Will policymakers put Pandora’s Papers back in the box?

There are clear measures that can be taken to dismantle financial secrecy. All that is needed is political will.

Fake notes tainted in red and poultry feet are seen after a protest against Brazilian economy minister Paulo Guedes following Pandora Papers revelations about his offshore accounts, at the economy ministry in Brasilia on October 7 [AFP/Sergio Lima]

In early October, the International Consortium of Investigative Journalists, along with a number of media partners, published the Pandora Papers, which revealed a slice of the trillions stashed away in tax havens by politicians, officials and celebrities, in particular.

These leaks tell us, once again, that financial secrecy is at the heart of the global economy and runs like poison through the veins of our political systems. This institutional corruption does not make progress impossible, but it does mean that responses to the growing public anger about the revelations in the leaks will only be successful if they are precise and forensic. Policymakers must deliver measures that ensure ongoing accountability for the leading actors in these abuses – including themselves.

The hidden assets and secret incomes now being disclosed represent only a small part of what is in the near-3 terabyte cache of documents from 14 different professional services firms around the world. And the documents in total touch on just a tiny fraction of the estimated $11 trillion in undeclared assets held offshore globally, generating annual tax losses of $182bn.

The individual names and the specific cases may do more to grab public attention than these unthinkably large numbers: 35 world leaders, past and present; more than 300 public officials from nearly 100 countries; more than 100 billionaires, plus a scattering of celebrities.

The Pandora Papers have returned public and media focus to the shameful issue of financial secrecy. Each previous leak (including LuxLeaks, the Panama Papers and Paradise Papers) created a similar spike of interest. And, while that spike then passes, the underlying level of public engagement and policymaker concern has remained higher each time.

The challenge is to convert that engagement and concern into comprehensive action. As researcher and writer Zuhumnan Dapel put it, what can we do “when those in charge of the tools – the policies and the willpower of government with which to thwart the network of dirty money – seem to be among the primary beneficiaries of the status quo?”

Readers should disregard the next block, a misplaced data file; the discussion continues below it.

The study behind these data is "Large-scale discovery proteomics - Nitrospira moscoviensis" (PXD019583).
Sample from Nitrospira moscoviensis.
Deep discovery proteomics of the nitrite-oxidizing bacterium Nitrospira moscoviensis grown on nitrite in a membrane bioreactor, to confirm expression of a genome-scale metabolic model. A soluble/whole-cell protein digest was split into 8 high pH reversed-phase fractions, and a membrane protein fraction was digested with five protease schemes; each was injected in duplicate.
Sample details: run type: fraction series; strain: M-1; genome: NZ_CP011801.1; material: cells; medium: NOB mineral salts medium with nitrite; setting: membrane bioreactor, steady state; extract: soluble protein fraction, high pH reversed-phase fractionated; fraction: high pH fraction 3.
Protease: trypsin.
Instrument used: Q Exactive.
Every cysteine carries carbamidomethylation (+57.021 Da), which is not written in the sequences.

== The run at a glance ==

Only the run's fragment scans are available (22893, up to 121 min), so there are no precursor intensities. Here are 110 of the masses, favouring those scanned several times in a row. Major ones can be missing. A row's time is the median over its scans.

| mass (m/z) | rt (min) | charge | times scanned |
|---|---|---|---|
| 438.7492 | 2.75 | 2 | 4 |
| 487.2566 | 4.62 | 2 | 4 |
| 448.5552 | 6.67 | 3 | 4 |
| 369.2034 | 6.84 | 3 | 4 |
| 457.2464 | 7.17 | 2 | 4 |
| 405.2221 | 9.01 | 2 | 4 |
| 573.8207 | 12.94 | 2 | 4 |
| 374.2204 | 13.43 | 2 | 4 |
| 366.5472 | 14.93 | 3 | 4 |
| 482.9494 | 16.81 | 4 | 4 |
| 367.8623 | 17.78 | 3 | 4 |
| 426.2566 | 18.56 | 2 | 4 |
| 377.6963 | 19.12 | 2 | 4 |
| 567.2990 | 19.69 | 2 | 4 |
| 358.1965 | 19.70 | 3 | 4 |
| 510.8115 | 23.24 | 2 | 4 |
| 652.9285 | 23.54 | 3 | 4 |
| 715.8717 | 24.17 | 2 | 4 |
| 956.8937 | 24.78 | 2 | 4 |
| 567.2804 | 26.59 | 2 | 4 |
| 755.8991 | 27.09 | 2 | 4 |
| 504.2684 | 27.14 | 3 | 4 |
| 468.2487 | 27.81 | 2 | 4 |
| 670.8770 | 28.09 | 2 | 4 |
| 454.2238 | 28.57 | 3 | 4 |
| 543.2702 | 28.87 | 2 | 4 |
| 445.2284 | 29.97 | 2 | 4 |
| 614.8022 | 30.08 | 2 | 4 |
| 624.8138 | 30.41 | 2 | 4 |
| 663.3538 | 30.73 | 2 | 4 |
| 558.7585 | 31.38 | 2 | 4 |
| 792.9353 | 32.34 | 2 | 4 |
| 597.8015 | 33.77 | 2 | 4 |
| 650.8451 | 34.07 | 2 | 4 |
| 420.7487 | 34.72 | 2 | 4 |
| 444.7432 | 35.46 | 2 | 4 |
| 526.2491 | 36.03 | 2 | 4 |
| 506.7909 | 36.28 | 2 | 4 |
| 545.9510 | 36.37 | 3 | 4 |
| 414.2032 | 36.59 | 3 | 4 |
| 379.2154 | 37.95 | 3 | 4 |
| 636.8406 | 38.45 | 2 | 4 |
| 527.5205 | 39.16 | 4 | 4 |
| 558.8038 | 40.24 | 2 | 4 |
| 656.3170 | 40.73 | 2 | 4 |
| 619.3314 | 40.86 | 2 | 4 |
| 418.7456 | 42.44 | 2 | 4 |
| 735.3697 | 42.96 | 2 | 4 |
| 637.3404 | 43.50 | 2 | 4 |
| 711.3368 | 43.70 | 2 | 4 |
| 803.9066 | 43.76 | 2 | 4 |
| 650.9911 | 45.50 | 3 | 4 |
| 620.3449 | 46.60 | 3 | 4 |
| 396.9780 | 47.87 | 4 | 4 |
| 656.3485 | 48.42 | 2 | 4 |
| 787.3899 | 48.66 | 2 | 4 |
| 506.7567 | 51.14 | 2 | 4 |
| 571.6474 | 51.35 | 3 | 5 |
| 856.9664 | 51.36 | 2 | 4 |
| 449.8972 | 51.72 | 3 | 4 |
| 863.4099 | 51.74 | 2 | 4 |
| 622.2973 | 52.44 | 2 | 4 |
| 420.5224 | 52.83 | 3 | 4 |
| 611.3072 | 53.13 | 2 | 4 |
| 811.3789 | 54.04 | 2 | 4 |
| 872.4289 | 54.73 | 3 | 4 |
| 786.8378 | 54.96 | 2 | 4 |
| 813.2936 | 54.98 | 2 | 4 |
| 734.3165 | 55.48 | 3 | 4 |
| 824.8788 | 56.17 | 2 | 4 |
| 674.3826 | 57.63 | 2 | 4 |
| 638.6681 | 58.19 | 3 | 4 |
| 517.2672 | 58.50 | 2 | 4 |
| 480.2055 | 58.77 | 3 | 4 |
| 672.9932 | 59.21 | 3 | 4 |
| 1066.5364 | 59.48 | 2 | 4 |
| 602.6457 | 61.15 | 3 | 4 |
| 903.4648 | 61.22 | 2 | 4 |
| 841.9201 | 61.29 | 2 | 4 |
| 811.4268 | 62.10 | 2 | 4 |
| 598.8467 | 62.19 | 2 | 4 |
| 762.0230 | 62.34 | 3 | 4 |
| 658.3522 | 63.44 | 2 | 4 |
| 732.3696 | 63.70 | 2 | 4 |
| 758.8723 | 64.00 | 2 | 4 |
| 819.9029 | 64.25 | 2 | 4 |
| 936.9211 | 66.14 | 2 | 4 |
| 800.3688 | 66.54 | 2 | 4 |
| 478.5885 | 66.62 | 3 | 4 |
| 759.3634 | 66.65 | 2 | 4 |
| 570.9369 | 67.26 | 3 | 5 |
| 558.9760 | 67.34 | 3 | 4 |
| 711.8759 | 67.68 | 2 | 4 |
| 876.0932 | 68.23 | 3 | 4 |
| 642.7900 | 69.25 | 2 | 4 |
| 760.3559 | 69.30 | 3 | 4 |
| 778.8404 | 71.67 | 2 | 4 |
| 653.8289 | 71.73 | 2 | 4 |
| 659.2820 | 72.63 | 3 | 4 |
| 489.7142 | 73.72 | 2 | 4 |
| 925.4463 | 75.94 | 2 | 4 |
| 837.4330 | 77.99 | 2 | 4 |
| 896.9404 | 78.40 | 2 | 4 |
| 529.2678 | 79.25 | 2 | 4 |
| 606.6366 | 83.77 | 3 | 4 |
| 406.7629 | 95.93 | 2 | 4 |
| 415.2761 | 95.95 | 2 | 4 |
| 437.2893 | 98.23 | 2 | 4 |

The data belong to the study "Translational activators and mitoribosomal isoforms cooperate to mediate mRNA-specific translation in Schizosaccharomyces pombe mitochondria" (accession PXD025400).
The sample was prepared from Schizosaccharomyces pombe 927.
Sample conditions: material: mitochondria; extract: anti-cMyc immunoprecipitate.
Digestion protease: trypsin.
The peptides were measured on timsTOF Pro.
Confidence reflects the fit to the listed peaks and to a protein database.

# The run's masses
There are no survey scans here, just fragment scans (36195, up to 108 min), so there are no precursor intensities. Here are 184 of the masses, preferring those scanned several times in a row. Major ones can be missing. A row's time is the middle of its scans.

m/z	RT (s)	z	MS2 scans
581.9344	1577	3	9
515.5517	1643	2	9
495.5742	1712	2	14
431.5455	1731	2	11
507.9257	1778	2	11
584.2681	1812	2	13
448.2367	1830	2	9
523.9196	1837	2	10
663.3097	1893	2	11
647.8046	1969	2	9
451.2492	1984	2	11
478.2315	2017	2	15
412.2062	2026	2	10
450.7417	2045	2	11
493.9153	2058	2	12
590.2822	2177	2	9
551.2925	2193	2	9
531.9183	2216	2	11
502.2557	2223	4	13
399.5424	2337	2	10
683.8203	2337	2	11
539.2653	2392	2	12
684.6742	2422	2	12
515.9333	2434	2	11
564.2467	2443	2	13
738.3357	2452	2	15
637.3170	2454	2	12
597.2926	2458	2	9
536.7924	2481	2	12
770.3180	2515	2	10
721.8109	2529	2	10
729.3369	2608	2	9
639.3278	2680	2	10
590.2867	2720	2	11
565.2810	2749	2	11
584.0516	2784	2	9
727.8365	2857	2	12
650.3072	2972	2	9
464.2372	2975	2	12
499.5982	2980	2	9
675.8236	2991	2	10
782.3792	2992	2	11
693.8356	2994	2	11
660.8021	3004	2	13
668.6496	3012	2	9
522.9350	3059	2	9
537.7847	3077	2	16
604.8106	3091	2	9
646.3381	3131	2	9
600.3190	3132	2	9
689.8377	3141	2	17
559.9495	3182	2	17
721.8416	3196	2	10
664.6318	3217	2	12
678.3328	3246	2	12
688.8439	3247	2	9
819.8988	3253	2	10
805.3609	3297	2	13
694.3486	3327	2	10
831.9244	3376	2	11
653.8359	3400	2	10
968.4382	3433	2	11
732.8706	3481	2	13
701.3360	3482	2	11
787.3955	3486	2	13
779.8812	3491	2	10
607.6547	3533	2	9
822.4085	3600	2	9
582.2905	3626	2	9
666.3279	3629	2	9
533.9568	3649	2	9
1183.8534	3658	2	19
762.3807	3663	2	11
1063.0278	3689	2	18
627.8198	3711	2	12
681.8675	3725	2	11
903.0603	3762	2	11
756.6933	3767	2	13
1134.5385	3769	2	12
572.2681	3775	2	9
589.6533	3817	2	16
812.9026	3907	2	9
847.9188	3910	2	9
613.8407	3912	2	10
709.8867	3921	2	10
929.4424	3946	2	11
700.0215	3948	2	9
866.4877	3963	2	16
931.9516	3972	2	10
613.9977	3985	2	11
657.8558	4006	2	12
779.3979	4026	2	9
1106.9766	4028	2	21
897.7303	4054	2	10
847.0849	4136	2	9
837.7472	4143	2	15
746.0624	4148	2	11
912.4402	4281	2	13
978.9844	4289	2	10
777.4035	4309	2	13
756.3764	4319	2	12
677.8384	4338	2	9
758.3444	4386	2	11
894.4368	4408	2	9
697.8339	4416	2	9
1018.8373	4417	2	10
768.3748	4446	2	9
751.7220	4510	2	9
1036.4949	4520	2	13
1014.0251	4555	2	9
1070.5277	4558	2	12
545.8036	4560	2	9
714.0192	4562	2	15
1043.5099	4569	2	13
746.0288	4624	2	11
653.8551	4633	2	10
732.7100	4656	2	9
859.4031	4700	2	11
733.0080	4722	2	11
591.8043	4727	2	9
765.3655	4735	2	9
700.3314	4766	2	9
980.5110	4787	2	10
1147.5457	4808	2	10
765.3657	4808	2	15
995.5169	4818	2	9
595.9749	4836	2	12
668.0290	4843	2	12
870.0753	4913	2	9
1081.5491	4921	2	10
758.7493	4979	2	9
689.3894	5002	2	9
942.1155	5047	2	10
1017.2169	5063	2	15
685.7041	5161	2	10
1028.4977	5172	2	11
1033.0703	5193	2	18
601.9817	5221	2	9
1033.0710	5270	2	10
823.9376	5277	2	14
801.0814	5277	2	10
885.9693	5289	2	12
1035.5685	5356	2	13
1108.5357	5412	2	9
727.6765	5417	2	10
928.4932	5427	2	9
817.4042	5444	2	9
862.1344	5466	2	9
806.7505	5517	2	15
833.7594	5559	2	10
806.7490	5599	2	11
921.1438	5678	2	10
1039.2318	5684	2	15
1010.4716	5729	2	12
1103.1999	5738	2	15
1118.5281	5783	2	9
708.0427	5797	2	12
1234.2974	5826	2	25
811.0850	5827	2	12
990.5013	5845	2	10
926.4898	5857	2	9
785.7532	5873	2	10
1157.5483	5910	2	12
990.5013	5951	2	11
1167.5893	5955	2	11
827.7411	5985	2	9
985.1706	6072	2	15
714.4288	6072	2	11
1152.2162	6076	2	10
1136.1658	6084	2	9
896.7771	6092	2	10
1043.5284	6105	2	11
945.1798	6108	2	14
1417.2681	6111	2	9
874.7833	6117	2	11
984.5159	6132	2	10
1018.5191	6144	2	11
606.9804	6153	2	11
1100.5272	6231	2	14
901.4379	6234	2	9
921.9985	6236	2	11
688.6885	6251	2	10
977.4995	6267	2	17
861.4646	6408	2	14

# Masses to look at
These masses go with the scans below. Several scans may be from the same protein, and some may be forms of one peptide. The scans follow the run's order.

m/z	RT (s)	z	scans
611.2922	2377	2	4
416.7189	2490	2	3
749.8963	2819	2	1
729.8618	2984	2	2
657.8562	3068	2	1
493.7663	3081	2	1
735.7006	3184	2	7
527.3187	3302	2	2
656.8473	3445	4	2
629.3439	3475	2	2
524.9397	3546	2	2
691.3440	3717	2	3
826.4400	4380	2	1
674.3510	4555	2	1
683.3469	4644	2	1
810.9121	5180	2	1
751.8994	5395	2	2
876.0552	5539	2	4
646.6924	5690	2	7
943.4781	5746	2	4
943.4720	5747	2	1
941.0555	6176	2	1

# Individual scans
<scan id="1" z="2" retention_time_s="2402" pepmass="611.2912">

Financial secrecy – the central challenge

The last two decades have seen substantial shifts in the international policy context. When the Tax Justice Network was established in 2003, we began to lay out the policy platform known as the ABC of tax transparency.

A is for automatic exchange of financial information – so that each tax authority will be informed of the foreign bank accounts of their own taxpayers, making simple tax evasion much less pervasive.

B is for beneficial ownership transparency, requiring public registers of the warm-blooded human beings behind companies, trusts and foundations, to end the damage done by anonymous ownership.

And C is for country-by-country reporting, a simple measure to ensure that multinational companies publish data that can reveal the extent of profit-shifting.

Each element was originally dismissed as utopian and unrealistic. But changes in attitude started with the efforts of the global tax justice movement and the impetus for progress following the 2008 financial meltdown. The summit of the G8 group of countries in 2013 gave broad support to the three elements in principle, and practical steps were taken towards the introduction of each.

Since 2012, the High Level Panel on Illicit Financial Flows out of Africa, backed by the African Union and the Economic Commission for Africa, has worked to build political support to end these abuses across the continent and beyond. The panel’s final report established the scale of illicit flows and the damage to governance that they can do. It also confirmed the centrality of the ABC measures and laid the grounds for the adoption of a global target to curb illicit flows as part of the UN Sustainable Development Goals.

The panel also provided an important definitional statement, recognising that the common feature of illicit financial flows is that of being hidden. This is true whether we are concerned with tax-related illicit flows (hiding the tax abuses of multinational companies or of individuals with offshore interests); with other commercial flows (hiding market dominance, for example, or the true origin of investments); or with laundering the proceeds of crime – from the trafficking of drugs and people to the bribery of public officials and the theft of public assets.